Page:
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Rochester Area Mycological Association's Both Bolete Foray

Good evening, friends,

This weekend I trekked across the state to Letchworth State Park and participated in the Rochester Area Mycological Association's Both Bolete Foray. What is a foray you may wonder? A foray is a group of people coming together to look for fungi. It can be as simple as a mushroom walk for a couple of hours or, in this instance, comprise a whole weekend of walks, talks, and other activities in between. It was basically mushroom camp. This foray was held in honor of the late Ernst Both - a prominent western New York mycologist and true renaissance man.

As it is in the eastern part of the state, the ground is also parched out there - in fact I think only three boletes were found all weekend - but we still managed to manifest some magnificent mushrooms. Without further ado, let's take a look at some of the coolest finds:

My favorite mushroom that I found this weekend was Loweomyces fractipes (with my finger for scale). While a first for me, this polypore is commonly found in New York City - although the city seems to be the eastern-most extent of its range in North America.

Loweomyces fractipes

Another fun find was the candlesnuff fungus, Xylaria Hypoxylon. Related to dead man's fingers, the white appearance of this saprobe is actually a coating of asexual spores.

Xylaria Hypoxylon

Perhaps the most enchanting mushroom was Chromosera cyanophylla. This was a tiny, inconspicuous LBM (little brown mushroom) until we flipped it over and saw those beguiling gills. Growing on dead hemlock, notice the violet-colored mycelium at the base of the mushroom on the left.

Chromosera cyanophylla

Spinning to the other side of the color wheel we have the orange mycena, Mycena leaiana. This showy saprobe is known for fruiting in dry conditions as it's able to pull water from deep within logs and form large clusters like the one you see below.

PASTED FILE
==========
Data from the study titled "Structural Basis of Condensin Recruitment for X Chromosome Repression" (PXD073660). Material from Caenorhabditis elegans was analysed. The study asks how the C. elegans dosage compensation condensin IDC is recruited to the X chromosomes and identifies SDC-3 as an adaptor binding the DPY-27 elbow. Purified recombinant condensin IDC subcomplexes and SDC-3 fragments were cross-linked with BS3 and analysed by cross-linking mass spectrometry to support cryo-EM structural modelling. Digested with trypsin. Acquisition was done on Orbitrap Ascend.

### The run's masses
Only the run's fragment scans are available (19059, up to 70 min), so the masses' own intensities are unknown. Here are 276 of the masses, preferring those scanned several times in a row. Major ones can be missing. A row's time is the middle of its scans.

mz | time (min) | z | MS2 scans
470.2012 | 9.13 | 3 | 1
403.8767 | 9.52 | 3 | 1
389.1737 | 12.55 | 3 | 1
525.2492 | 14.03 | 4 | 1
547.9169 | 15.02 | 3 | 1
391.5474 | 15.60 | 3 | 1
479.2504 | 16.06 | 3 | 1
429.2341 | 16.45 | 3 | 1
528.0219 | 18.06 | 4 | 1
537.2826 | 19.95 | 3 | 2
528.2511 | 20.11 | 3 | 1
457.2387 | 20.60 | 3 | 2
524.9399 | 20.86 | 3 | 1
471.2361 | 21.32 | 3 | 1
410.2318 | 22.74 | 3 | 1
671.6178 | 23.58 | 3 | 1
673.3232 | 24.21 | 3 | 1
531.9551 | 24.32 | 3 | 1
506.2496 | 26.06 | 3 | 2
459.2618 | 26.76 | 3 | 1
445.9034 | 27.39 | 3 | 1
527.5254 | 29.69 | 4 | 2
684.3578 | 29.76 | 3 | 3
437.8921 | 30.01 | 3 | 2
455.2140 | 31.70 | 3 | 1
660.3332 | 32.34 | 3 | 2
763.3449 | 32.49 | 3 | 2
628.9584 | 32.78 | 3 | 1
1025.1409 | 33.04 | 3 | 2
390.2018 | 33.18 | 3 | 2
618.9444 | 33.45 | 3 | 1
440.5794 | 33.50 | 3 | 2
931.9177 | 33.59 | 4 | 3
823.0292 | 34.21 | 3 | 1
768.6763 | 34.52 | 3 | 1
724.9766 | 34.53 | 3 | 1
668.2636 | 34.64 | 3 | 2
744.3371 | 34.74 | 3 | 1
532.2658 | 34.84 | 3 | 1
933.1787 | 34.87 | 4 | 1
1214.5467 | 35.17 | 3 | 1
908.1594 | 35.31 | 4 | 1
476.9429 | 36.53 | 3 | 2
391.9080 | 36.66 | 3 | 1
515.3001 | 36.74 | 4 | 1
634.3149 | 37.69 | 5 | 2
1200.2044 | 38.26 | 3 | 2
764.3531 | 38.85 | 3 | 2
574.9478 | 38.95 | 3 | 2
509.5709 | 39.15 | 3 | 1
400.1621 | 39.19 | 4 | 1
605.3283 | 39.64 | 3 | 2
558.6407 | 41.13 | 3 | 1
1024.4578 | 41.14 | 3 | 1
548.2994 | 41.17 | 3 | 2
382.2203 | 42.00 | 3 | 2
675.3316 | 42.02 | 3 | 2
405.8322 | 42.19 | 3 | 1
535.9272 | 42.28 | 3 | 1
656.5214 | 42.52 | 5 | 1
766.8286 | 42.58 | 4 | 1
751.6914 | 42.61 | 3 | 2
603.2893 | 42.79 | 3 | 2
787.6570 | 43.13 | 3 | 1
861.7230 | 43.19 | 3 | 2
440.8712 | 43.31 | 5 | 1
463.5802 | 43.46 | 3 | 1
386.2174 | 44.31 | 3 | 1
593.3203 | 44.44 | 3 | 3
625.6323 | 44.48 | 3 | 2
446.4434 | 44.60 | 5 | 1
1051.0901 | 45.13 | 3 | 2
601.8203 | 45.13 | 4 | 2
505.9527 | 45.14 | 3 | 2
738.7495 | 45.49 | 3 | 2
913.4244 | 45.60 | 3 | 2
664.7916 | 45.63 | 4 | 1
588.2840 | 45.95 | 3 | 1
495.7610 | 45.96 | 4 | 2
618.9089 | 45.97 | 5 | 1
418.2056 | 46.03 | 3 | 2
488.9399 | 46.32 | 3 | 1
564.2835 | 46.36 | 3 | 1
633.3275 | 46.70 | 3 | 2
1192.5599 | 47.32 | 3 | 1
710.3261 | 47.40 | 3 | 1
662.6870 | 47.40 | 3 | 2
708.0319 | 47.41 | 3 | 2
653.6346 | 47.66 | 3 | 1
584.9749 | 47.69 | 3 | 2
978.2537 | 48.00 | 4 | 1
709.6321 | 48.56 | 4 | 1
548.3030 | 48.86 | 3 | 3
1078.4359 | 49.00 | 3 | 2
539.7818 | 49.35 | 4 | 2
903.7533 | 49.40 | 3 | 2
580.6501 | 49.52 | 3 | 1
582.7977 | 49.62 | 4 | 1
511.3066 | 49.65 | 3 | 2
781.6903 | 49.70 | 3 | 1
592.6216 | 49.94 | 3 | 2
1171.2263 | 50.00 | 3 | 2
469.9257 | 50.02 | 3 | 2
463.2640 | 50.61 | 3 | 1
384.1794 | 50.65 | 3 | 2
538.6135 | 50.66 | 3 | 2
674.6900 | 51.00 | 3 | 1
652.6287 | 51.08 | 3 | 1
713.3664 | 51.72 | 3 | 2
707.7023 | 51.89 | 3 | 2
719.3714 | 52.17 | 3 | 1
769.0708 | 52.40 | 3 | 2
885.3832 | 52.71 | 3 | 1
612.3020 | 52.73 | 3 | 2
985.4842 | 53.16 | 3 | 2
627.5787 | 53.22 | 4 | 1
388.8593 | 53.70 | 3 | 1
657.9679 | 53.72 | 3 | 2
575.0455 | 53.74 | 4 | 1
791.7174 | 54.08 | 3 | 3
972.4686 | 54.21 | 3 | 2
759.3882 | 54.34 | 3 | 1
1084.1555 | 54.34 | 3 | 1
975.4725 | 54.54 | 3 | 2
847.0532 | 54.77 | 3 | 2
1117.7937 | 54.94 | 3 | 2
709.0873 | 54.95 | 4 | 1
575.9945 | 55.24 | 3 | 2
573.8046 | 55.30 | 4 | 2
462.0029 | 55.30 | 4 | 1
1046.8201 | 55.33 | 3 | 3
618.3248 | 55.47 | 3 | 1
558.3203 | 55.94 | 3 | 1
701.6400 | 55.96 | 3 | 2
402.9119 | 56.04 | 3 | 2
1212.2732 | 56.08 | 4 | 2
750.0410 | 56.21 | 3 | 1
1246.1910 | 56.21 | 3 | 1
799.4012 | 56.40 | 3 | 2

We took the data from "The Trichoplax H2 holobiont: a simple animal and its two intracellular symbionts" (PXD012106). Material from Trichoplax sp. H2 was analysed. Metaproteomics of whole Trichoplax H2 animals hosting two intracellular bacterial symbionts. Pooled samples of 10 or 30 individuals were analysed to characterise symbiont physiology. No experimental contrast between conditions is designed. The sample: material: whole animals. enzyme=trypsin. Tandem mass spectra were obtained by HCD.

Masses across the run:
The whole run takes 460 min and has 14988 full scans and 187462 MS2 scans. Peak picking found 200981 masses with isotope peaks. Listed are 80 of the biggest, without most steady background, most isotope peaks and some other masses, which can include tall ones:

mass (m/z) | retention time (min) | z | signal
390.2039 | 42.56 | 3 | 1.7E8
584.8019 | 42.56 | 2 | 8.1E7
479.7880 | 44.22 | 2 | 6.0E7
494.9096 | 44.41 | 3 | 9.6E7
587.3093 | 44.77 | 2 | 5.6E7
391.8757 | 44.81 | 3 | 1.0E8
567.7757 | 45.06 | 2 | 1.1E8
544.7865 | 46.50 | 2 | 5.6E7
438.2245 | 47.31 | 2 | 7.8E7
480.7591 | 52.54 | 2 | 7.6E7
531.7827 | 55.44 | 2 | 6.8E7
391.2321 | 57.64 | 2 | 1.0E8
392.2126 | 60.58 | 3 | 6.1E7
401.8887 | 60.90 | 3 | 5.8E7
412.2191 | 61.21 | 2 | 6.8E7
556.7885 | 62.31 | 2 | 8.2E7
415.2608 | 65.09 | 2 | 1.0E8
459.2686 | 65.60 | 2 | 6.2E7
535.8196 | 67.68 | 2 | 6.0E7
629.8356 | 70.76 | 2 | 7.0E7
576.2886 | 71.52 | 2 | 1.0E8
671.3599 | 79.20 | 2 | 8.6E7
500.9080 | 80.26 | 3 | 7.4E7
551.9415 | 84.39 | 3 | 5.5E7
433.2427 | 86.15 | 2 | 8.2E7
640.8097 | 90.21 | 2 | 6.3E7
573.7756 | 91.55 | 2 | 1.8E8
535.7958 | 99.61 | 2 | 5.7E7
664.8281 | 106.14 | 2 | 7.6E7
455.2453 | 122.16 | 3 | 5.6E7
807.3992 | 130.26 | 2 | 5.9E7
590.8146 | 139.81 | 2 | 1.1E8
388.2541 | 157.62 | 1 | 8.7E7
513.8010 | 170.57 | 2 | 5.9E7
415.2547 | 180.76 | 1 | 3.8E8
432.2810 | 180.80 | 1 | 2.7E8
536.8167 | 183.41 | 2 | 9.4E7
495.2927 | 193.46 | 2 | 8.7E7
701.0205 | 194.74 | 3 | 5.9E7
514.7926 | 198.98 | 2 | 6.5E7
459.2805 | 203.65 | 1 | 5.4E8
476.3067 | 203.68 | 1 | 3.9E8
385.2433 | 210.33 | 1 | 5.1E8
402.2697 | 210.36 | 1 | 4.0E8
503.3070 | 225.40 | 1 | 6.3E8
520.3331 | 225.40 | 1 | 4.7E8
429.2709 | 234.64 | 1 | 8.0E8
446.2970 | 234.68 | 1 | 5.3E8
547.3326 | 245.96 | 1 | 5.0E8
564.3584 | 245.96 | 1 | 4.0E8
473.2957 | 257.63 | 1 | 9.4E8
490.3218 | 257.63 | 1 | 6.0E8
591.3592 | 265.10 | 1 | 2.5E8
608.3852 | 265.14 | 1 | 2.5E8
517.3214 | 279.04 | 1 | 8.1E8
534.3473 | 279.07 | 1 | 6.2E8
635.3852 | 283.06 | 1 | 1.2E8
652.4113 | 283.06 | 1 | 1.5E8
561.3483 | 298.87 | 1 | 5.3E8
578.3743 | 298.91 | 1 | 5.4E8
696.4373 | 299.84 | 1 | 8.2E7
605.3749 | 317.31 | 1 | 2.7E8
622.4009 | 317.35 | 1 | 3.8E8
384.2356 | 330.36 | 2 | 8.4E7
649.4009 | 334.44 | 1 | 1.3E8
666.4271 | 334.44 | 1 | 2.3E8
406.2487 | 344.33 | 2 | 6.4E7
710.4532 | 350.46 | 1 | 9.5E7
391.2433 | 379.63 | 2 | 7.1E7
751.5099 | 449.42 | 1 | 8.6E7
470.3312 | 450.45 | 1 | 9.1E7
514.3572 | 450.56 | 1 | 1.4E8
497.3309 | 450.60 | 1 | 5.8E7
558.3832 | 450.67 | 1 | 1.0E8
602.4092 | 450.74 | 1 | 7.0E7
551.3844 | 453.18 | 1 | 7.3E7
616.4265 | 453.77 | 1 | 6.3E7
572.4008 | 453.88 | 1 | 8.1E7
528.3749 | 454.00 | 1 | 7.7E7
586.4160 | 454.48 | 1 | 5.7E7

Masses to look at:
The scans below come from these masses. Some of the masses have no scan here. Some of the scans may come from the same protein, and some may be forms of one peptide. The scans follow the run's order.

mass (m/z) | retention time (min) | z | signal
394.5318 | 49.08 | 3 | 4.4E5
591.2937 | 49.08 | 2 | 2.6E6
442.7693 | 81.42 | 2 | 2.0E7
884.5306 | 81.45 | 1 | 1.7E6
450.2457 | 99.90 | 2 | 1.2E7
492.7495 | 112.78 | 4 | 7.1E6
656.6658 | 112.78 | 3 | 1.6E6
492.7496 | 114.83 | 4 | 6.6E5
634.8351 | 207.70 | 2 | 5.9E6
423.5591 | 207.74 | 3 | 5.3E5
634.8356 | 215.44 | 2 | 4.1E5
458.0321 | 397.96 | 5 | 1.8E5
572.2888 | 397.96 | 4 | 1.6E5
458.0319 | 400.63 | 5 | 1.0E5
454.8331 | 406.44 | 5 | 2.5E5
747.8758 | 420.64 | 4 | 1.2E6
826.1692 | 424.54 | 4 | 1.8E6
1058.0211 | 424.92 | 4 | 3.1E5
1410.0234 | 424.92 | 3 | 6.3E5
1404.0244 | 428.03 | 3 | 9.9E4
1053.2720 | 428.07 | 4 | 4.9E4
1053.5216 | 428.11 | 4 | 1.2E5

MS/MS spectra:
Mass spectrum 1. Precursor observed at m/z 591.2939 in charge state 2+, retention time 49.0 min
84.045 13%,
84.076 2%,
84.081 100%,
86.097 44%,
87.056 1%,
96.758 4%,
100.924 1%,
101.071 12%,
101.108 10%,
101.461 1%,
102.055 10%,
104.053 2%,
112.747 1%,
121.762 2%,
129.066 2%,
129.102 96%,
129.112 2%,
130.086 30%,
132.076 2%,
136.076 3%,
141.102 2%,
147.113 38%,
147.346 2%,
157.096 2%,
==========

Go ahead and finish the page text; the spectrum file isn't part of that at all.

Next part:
Mycena leaiana

A fan favorite, we found some chanterelles (Cantharellus). These suckers were pretty dry, past the point of where it would be a desirable edible, but it was still an exciting find as we were walking out of the woods on the last walk of the weekend.


I was content to end the weekend with the chanterelles, but my friend Rick was not. We had not seen one bolete all weekend when he happened upon this conspicuous mushroom right as we were about to leave the woods.

Polyporus radicatus

A bolete at the buzzer? Rick carefully excavated this mushroom and we were both surprised to see the long root descending to entangle with plant roots below. We were informed that this is actually the rooting polypore, Polyporus radicatus and that it was ascending from the dead roots of a tree a few feet away.

Polyporus radicatus

In my opinion, the most mind-blowing fungal find from the past weekend is this nondescript, brown, cobwebby mess on the log below.


A slime mold, perhaps? Perhaps not. I was informed by one of the expert mycologists, Garrett Taylor, that this is actually the remnants of a deer truffle (Elaphomyces). This is not a true truffle - the kind that humans covet - but it's certainly one that squirrels, rodents, and even deer desire. Some little critter dug this up, had a nice meal, and then left a whole slew of spores to be carried wherever the winds take them. Just as nature intended.

Hope you enjoyed the scroll. We're in desperate need for a good soak so make sure to get your rain dances in before the isolated storms roll through tomorrow afternoon.

There's a full "Super Buck Moon" on Wednesday,


PS. One of the neater facts I learned this weekend wasn't fungal at all. Apparently you can tell the moon is waxing (growing toward a full moon) if it rises before the sun sets, but if it rises after the sun sets then it's waning (shrinking toward a new moon).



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